"From this time forth I never will speak word": Recognizing and promoting talent in subordinates before all hell breaks loose. Why tempt fate, like Othello? Instead, employ Best Practices. Shakespeare shows that a leader's failure to reward a proven service record leads to undesirable business outcomes. Workers with insufficient top-down encouragement may choose, like Iago, to drive you, the boss, insane, and also to murder selected co-workers, without even telling you why. I'll tell you why. It's because you failed publicly to recognize and reward their talents.

Don't sign silly contracts. An in-depth study of The Merchant of Venice's plot teaches students not to pledge body parts in exchange for short-term loans. The instructor will also lead a discussion of interest rates: what levels are extortionary? How do we, like Antonio, risk negative profit margins when we simply give money away? Also to be addressed are the perils of over-diversifying. Trade ventures to Tripolis, the Indies, Mexico, and England? That's just asking for trouble.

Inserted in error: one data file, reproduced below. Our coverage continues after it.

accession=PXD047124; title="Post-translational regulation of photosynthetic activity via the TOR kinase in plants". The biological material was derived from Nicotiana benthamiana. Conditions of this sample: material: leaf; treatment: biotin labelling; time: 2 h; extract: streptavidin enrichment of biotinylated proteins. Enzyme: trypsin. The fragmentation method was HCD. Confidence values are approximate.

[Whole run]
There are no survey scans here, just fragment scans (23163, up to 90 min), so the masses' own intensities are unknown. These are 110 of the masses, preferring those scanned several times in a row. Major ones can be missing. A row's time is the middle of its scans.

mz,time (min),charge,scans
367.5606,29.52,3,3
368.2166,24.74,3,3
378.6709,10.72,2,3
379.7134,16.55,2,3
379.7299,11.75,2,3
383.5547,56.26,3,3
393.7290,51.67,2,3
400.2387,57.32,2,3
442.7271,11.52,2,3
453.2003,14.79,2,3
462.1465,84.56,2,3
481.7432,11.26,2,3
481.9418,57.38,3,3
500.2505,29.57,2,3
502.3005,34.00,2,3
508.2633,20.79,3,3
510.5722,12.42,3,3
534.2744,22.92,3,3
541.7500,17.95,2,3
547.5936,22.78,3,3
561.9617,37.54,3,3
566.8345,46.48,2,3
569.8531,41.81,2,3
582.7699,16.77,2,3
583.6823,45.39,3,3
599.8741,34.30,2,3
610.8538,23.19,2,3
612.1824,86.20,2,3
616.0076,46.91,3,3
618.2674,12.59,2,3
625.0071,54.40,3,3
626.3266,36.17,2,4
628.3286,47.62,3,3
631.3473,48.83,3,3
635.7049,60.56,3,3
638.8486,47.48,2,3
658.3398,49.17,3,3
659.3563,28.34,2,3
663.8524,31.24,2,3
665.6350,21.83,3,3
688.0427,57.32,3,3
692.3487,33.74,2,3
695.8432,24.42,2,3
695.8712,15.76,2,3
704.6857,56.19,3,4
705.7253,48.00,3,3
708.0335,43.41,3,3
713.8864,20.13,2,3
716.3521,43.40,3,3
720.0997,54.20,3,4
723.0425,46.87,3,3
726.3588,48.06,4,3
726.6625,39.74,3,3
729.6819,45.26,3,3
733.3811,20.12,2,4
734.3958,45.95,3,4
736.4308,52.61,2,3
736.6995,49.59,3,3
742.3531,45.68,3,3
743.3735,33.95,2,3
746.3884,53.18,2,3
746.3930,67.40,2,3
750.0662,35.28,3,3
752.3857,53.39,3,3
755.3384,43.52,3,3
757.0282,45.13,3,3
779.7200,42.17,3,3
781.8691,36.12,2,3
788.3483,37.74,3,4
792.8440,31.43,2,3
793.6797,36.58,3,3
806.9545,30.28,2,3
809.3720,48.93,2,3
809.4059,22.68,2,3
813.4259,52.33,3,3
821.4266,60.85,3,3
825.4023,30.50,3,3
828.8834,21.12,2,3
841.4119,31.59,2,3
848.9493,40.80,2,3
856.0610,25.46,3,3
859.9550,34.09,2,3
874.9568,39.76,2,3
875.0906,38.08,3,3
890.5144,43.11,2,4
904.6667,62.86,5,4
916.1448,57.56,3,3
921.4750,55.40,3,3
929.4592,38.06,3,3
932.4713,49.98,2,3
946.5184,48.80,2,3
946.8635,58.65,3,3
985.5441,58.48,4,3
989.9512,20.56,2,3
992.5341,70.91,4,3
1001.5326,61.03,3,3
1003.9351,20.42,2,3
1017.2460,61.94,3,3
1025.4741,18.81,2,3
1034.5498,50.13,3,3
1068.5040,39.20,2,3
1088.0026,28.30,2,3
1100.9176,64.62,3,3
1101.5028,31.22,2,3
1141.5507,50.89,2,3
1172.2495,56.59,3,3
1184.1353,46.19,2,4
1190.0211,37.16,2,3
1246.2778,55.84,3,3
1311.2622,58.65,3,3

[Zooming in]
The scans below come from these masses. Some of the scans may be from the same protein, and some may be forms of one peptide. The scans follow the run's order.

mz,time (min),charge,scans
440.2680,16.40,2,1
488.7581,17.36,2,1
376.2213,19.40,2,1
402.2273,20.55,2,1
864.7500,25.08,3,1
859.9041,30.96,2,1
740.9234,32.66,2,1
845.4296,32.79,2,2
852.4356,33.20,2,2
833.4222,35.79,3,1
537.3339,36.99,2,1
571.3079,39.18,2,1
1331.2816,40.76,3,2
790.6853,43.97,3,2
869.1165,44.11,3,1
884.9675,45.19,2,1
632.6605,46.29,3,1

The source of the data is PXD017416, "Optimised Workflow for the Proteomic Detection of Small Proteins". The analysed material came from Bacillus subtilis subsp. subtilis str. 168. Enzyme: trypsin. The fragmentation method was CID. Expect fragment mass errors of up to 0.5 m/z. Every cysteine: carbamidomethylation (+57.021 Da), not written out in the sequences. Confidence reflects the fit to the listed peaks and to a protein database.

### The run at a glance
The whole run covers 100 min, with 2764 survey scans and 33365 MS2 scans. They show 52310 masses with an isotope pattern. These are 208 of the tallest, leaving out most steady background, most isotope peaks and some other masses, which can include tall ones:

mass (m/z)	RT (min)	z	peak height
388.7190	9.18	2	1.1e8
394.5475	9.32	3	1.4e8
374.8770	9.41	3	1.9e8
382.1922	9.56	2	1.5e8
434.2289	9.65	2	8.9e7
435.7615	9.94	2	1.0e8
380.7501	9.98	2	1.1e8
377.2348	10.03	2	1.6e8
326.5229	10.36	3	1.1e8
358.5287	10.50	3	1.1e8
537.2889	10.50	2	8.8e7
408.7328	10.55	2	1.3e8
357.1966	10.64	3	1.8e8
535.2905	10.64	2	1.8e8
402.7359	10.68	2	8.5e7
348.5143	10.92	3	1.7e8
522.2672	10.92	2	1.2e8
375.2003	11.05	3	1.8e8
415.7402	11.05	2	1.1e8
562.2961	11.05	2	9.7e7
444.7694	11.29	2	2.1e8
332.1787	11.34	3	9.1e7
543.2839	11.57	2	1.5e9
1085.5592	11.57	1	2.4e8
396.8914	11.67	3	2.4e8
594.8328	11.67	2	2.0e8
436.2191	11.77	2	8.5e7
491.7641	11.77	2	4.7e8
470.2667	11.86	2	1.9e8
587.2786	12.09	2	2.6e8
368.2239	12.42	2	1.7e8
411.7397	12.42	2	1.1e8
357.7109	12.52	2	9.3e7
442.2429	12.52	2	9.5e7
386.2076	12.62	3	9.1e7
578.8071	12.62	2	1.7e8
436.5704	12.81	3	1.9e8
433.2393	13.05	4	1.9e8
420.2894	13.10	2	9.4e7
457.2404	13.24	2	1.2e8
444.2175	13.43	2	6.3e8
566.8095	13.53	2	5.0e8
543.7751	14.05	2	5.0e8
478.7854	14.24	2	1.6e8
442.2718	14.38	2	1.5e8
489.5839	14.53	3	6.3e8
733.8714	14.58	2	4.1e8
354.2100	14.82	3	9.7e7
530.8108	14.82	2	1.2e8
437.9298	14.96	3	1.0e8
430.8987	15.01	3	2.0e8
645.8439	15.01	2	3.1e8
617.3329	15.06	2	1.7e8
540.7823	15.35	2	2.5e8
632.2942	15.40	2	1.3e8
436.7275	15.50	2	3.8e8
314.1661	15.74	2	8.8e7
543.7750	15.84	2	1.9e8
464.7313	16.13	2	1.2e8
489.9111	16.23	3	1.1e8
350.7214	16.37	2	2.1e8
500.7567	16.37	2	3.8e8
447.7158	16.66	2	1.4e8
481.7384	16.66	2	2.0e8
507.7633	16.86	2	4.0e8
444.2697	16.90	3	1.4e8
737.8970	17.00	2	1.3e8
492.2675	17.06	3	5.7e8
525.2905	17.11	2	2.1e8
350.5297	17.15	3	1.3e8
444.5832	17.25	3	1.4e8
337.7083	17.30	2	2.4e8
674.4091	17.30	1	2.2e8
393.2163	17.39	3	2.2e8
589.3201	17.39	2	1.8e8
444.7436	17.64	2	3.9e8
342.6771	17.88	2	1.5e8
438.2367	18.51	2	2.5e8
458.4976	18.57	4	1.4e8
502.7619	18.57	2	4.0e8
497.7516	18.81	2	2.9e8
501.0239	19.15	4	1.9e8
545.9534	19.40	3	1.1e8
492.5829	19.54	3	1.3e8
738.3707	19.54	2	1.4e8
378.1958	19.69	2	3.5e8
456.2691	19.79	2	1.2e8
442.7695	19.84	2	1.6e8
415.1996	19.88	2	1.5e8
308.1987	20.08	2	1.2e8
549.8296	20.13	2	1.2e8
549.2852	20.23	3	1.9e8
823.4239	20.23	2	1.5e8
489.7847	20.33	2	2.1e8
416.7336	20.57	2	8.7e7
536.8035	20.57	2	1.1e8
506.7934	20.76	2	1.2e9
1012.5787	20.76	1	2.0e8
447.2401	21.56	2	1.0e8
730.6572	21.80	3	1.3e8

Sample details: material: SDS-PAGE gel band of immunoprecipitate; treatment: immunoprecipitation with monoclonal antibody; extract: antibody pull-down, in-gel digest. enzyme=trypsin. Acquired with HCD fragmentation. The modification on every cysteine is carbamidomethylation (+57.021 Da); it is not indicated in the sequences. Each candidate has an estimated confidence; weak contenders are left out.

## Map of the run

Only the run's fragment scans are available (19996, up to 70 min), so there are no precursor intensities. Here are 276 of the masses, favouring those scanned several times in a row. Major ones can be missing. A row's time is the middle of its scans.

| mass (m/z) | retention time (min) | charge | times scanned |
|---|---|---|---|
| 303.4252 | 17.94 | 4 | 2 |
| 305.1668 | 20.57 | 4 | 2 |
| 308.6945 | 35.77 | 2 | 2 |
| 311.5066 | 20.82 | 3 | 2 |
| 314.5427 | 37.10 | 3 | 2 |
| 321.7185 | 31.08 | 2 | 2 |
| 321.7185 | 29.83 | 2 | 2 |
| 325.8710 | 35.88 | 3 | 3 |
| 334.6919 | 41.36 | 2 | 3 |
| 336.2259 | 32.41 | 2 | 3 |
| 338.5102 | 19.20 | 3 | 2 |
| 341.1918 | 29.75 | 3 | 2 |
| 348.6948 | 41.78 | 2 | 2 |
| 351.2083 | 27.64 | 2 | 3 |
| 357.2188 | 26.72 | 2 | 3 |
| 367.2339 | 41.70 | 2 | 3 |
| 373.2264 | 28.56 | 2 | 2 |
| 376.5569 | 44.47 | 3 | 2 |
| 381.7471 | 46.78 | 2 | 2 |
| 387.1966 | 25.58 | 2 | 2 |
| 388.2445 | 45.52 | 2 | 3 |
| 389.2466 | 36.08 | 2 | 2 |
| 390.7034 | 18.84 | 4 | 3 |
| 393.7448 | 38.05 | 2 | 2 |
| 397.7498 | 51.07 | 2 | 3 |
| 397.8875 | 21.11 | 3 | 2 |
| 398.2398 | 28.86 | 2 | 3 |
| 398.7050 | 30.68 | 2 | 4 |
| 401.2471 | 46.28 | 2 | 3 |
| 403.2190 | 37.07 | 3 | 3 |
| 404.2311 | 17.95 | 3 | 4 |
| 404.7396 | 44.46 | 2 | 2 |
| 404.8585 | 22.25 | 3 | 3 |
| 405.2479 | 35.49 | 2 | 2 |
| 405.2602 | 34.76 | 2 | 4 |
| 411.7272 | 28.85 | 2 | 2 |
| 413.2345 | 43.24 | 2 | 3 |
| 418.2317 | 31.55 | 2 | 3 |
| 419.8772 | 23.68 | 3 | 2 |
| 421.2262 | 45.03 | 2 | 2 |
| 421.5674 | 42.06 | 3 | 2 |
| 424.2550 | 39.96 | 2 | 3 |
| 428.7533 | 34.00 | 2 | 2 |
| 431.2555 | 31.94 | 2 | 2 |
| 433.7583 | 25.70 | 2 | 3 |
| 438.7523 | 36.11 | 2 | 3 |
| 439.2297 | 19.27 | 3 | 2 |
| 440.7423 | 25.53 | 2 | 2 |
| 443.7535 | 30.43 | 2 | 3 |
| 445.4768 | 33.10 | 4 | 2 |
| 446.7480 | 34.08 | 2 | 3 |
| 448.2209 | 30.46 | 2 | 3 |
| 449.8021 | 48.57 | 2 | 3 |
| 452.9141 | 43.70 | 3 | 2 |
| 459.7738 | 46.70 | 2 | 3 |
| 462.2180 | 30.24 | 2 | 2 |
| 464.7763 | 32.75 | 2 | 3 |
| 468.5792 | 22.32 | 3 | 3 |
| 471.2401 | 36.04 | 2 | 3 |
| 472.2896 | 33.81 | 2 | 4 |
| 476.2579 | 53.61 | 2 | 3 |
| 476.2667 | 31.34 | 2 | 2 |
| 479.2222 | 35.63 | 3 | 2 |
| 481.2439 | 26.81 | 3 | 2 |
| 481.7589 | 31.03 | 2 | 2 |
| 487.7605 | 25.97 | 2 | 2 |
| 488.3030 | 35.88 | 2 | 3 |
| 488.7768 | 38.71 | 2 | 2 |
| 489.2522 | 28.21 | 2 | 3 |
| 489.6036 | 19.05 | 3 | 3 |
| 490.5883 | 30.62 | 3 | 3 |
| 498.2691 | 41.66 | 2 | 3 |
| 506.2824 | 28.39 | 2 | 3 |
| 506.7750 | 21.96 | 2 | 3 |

I'm still working on my syllabus, and am open to suggestions. Rest assured that students will not be required actually to read any plays, only my outlines, and that these will avoid all radical ambiguities and troubling moral questions (e.g., is irrational jealousy also unspeakable? How responsible are we for our acts of passion?), textual ironies (might bride-bartering engender feminine anger and covert rebellion?), and metaphorical considerations (what does it mean to pledge your whole heart to a friend)? Needless to say, David L. Perry will not be invited as guest speaker. The Adelmans would be, but I can't afford their fee. 

No comments:

Post a Comment